The nation’s World War II Memorial in Washington, D.C. recognizes the ways Americans served, honors those who fell, and recognizes the victory they achieved to restore freedom and end tyranny around the globe. The memorial accomplishes this through stone architecture and bronze sculptures, according to the National Park Service.
Almost one month before his 97th birthday, Tooele resident Victor Mansanarez completed a journey to Washington, D.C. to see, for the first time, his memorial — the one for the war he and his friends served in; some of those friends didn’t come home. Mansanarez is a World War II veteran.
A thrilled Mansanarez headed to the Salt Lake International Airport on Oct. 4 to join Utah Honor Flight Mission #34 along with 74 other veterans, including two others who served in World War II.
Each year, there are four trips put on by Utah Honor Flight.
Honor Flights are put on all over the country. They began in 2005. So far, over 250,000 veterans have been able to participate. In Utah, over 2,000 veterans have been sent on an Honor Flight. Mansanarez’s flight was sponsored by Nucor Steel. Nucor Steel sponsors one flight in Utah per year.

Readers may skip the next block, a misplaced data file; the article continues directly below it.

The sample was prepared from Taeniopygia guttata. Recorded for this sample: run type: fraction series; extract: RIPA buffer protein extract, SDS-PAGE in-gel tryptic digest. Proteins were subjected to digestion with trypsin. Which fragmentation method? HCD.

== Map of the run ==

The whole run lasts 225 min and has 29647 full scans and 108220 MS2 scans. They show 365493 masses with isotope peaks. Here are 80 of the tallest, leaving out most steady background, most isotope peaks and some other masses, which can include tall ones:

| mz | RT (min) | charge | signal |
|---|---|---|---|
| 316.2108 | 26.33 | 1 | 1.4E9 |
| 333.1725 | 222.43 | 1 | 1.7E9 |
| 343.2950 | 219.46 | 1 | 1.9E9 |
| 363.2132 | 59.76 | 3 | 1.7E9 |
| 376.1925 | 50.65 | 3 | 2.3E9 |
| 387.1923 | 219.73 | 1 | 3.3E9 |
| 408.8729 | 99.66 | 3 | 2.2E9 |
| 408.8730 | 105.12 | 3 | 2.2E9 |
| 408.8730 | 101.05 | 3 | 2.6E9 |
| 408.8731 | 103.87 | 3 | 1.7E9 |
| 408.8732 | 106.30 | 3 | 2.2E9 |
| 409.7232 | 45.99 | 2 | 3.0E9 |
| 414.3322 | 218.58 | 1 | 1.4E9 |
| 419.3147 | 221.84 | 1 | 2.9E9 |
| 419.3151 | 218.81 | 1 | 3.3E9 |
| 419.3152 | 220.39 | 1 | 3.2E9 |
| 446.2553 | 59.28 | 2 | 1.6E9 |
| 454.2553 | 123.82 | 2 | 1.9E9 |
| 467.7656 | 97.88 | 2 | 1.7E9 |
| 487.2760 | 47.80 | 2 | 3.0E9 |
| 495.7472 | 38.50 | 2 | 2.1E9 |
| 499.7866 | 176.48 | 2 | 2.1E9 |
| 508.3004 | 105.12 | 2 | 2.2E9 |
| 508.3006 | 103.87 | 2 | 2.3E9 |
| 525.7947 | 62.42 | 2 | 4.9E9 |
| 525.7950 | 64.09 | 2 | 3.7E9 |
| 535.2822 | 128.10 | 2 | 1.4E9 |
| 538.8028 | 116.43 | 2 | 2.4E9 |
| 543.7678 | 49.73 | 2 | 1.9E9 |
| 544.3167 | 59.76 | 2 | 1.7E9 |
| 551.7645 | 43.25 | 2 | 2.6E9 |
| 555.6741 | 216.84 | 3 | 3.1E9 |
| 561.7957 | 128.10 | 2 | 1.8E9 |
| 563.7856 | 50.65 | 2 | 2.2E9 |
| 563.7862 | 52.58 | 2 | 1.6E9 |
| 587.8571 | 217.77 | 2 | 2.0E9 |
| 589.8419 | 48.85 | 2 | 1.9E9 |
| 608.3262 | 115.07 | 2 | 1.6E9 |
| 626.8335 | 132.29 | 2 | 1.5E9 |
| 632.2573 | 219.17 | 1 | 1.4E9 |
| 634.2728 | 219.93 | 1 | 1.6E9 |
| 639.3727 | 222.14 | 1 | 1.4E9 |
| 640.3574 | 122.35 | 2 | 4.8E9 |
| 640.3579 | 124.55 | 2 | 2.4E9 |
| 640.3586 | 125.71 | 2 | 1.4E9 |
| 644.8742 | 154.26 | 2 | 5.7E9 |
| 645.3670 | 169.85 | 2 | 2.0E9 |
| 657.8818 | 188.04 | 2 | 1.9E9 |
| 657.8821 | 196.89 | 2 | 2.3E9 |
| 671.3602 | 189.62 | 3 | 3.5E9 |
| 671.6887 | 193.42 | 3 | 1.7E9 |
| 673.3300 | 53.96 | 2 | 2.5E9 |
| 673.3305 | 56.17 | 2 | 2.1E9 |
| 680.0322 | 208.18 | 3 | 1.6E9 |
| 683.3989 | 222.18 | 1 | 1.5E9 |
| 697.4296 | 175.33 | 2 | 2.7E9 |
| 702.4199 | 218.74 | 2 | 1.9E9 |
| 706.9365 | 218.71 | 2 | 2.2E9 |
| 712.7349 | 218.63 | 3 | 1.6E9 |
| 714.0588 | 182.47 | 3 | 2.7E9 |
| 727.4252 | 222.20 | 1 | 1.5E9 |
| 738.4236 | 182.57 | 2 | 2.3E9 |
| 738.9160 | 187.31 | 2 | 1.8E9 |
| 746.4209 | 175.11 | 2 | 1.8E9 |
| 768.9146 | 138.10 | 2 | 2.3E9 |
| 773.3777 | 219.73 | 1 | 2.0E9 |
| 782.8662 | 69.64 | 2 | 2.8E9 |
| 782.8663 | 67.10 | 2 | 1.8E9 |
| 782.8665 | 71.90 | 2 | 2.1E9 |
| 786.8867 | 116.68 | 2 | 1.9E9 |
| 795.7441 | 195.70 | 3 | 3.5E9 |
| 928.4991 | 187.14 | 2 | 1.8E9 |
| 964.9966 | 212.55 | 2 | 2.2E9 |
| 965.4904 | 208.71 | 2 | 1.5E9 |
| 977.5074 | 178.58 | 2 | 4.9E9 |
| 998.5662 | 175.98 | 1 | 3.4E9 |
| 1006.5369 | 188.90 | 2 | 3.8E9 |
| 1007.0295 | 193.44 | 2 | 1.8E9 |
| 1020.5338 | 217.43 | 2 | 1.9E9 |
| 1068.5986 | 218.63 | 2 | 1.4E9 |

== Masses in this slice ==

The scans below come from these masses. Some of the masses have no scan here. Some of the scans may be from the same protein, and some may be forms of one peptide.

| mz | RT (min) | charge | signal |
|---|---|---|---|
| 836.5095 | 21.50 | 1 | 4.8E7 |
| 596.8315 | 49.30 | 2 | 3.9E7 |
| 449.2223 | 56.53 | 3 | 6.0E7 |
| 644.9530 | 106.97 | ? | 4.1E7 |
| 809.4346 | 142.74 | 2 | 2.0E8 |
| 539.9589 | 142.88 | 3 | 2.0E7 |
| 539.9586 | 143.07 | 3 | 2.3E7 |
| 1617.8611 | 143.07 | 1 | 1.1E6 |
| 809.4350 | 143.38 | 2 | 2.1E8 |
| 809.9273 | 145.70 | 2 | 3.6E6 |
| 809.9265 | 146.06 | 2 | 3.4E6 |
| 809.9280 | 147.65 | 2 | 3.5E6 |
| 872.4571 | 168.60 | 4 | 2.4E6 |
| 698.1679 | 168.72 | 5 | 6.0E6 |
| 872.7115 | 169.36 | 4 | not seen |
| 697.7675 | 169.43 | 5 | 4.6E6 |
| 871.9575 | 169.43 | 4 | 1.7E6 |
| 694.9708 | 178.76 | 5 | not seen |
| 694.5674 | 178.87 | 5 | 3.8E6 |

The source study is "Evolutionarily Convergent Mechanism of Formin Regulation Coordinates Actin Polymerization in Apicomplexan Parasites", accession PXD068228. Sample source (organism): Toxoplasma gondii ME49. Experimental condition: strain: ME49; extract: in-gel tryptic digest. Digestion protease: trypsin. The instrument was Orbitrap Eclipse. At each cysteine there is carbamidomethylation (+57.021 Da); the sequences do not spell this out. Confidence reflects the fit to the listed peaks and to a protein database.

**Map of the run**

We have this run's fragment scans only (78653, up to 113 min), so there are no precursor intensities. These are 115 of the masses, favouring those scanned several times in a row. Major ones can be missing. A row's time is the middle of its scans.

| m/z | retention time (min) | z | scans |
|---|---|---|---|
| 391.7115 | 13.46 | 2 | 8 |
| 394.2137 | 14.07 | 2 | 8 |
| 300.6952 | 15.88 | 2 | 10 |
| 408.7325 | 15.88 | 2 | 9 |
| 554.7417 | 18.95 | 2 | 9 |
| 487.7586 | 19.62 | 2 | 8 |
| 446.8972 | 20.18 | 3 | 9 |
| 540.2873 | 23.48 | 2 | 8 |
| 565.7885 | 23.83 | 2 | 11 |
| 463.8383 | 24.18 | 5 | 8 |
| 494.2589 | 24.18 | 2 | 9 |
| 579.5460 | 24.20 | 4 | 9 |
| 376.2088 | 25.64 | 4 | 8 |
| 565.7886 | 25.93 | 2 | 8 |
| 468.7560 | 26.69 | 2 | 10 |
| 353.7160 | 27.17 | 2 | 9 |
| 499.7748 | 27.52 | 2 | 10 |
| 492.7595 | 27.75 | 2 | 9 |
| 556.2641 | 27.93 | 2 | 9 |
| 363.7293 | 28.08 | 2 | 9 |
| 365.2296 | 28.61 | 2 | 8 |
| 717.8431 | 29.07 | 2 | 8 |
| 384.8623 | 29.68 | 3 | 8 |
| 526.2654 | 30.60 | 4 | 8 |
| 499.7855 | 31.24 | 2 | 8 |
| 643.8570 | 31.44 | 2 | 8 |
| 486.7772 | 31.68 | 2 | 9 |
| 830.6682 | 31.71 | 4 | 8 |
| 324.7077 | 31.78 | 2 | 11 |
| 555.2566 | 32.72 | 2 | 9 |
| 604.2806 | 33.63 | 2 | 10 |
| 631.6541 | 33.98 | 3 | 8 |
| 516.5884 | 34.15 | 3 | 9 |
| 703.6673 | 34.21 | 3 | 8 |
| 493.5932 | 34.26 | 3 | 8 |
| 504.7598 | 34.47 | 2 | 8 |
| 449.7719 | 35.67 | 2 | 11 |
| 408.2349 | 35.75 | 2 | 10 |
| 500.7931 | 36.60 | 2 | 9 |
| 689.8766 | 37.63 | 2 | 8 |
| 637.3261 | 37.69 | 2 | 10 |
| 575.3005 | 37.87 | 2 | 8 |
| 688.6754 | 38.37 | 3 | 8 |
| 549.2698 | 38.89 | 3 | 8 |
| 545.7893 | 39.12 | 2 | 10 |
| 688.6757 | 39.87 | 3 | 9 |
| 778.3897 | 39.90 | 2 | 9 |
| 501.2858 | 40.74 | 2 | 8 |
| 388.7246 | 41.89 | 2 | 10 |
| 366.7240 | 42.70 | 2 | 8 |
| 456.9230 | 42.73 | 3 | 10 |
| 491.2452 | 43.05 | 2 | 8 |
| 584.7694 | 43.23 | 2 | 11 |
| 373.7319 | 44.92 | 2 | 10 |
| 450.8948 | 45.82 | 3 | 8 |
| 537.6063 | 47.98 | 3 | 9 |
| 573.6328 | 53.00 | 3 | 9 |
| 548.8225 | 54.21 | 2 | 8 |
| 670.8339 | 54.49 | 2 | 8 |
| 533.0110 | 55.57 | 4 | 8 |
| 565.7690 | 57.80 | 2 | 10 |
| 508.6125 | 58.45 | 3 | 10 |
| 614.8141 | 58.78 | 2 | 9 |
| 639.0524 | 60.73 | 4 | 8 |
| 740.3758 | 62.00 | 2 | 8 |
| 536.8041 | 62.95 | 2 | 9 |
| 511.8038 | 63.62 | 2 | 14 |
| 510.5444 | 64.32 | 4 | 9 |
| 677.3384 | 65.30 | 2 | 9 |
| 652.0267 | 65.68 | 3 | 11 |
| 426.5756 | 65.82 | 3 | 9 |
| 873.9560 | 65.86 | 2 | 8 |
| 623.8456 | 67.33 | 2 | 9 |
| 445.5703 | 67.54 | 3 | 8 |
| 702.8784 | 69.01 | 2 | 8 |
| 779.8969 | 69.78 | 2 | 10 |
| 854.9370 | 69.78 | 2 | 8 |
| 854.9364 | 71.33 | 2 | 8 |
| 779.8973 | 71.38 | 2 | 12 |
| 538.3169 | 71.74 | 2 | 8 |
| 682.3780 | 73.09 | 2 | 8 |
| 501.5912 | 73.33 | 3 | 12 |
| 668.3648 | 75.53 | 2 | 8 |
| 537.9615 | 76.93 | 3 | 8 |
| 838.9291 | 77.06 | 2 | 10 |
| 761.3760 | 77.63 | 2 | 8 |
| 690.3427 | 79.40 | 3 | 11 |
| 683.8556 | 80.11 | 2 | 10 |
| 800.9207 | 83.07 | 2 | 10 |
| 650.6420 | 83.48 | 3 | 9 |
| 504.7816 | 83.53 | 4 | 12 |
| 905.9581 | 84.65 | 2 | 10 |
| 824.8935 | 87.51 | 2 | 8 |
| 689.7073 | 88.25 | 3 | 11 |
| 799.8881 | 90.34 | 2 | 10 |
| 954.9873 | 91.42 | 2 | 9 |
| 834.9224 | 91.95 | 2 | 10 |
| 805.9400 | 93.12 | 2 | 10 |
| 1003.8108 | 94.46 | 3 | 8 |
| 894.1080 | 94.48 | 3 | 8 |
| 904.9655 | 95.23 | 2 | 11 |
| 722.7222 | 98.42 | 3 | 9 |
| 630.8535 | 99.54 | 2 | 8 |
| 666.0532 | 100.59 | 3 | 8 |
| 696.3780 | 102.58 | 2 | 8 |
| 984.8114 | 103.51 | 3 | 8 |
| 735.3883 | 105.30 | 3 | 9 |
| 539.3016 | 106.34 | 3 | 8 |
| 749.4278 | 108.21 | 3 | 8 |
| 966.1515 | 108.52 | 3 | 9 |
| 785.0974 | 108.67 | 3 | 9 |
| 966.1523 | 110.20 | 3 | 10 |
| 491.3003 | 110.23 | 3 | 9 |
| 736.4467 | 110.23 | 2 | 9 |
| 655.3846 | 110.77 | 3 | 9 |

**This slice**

Mansanarez’s daughter-in-law sent in his application to be considered for the flight earlier this year. His selection was a surprise to him. His son, Vince, was his chaperone for the trip.
World War II veterans are given priority when selections are made for honor flights, enabling Mansanarez’s application to skip over 500 people on a waiting list.
At the airport, employees, staff, and fliers stopped to clap and cheer for the veterans while they created a clear path to the terminal. As they boarded their flight, The Utah Pipe Band played bagpipes welcoming them.
After boarding their flight, “mail call” was held. Sacks of letters were distributed to the veterans. They held letters from friends and family, as well as school children thanking them for their service.
“They gave them the letters, because when the service men and women were overseas, that was their only connection to home, because there weren’t any cell phones or any other type of communication,” Mansanarez’s daughter-in-law Bev explained. “The service men and women looked forward to getting their mail from their loved ones, so they wanted to recreate that on the flight.”
After the veterans and their chaperones landed, the first stop on the tour was the Fort McHenry Monument in Baltimore, Maryland. After that they were bussed to Washington, D.C. where a banquet was held.
At the banquet, the three World War II veterans were given service medals that they had never received.
“A lot of the soldiers never got their World War II service medals,” Vince explained. “I think after the war, they only gave out about 20,000.”
The next day, veterans visited the service memorials for the Navy, Marines, Air Force, and Army. They also visited the memorials for World War II, the Korean War, and the Vietnam War.
While visiting the World War II Memorial, a band played for those who had served in the war.
A highlight of the trip was when Mansanarez and the two other World War II veterans were able to place a special wreath on the Tomb of the Unknown Soldier in Arlington, Virginia.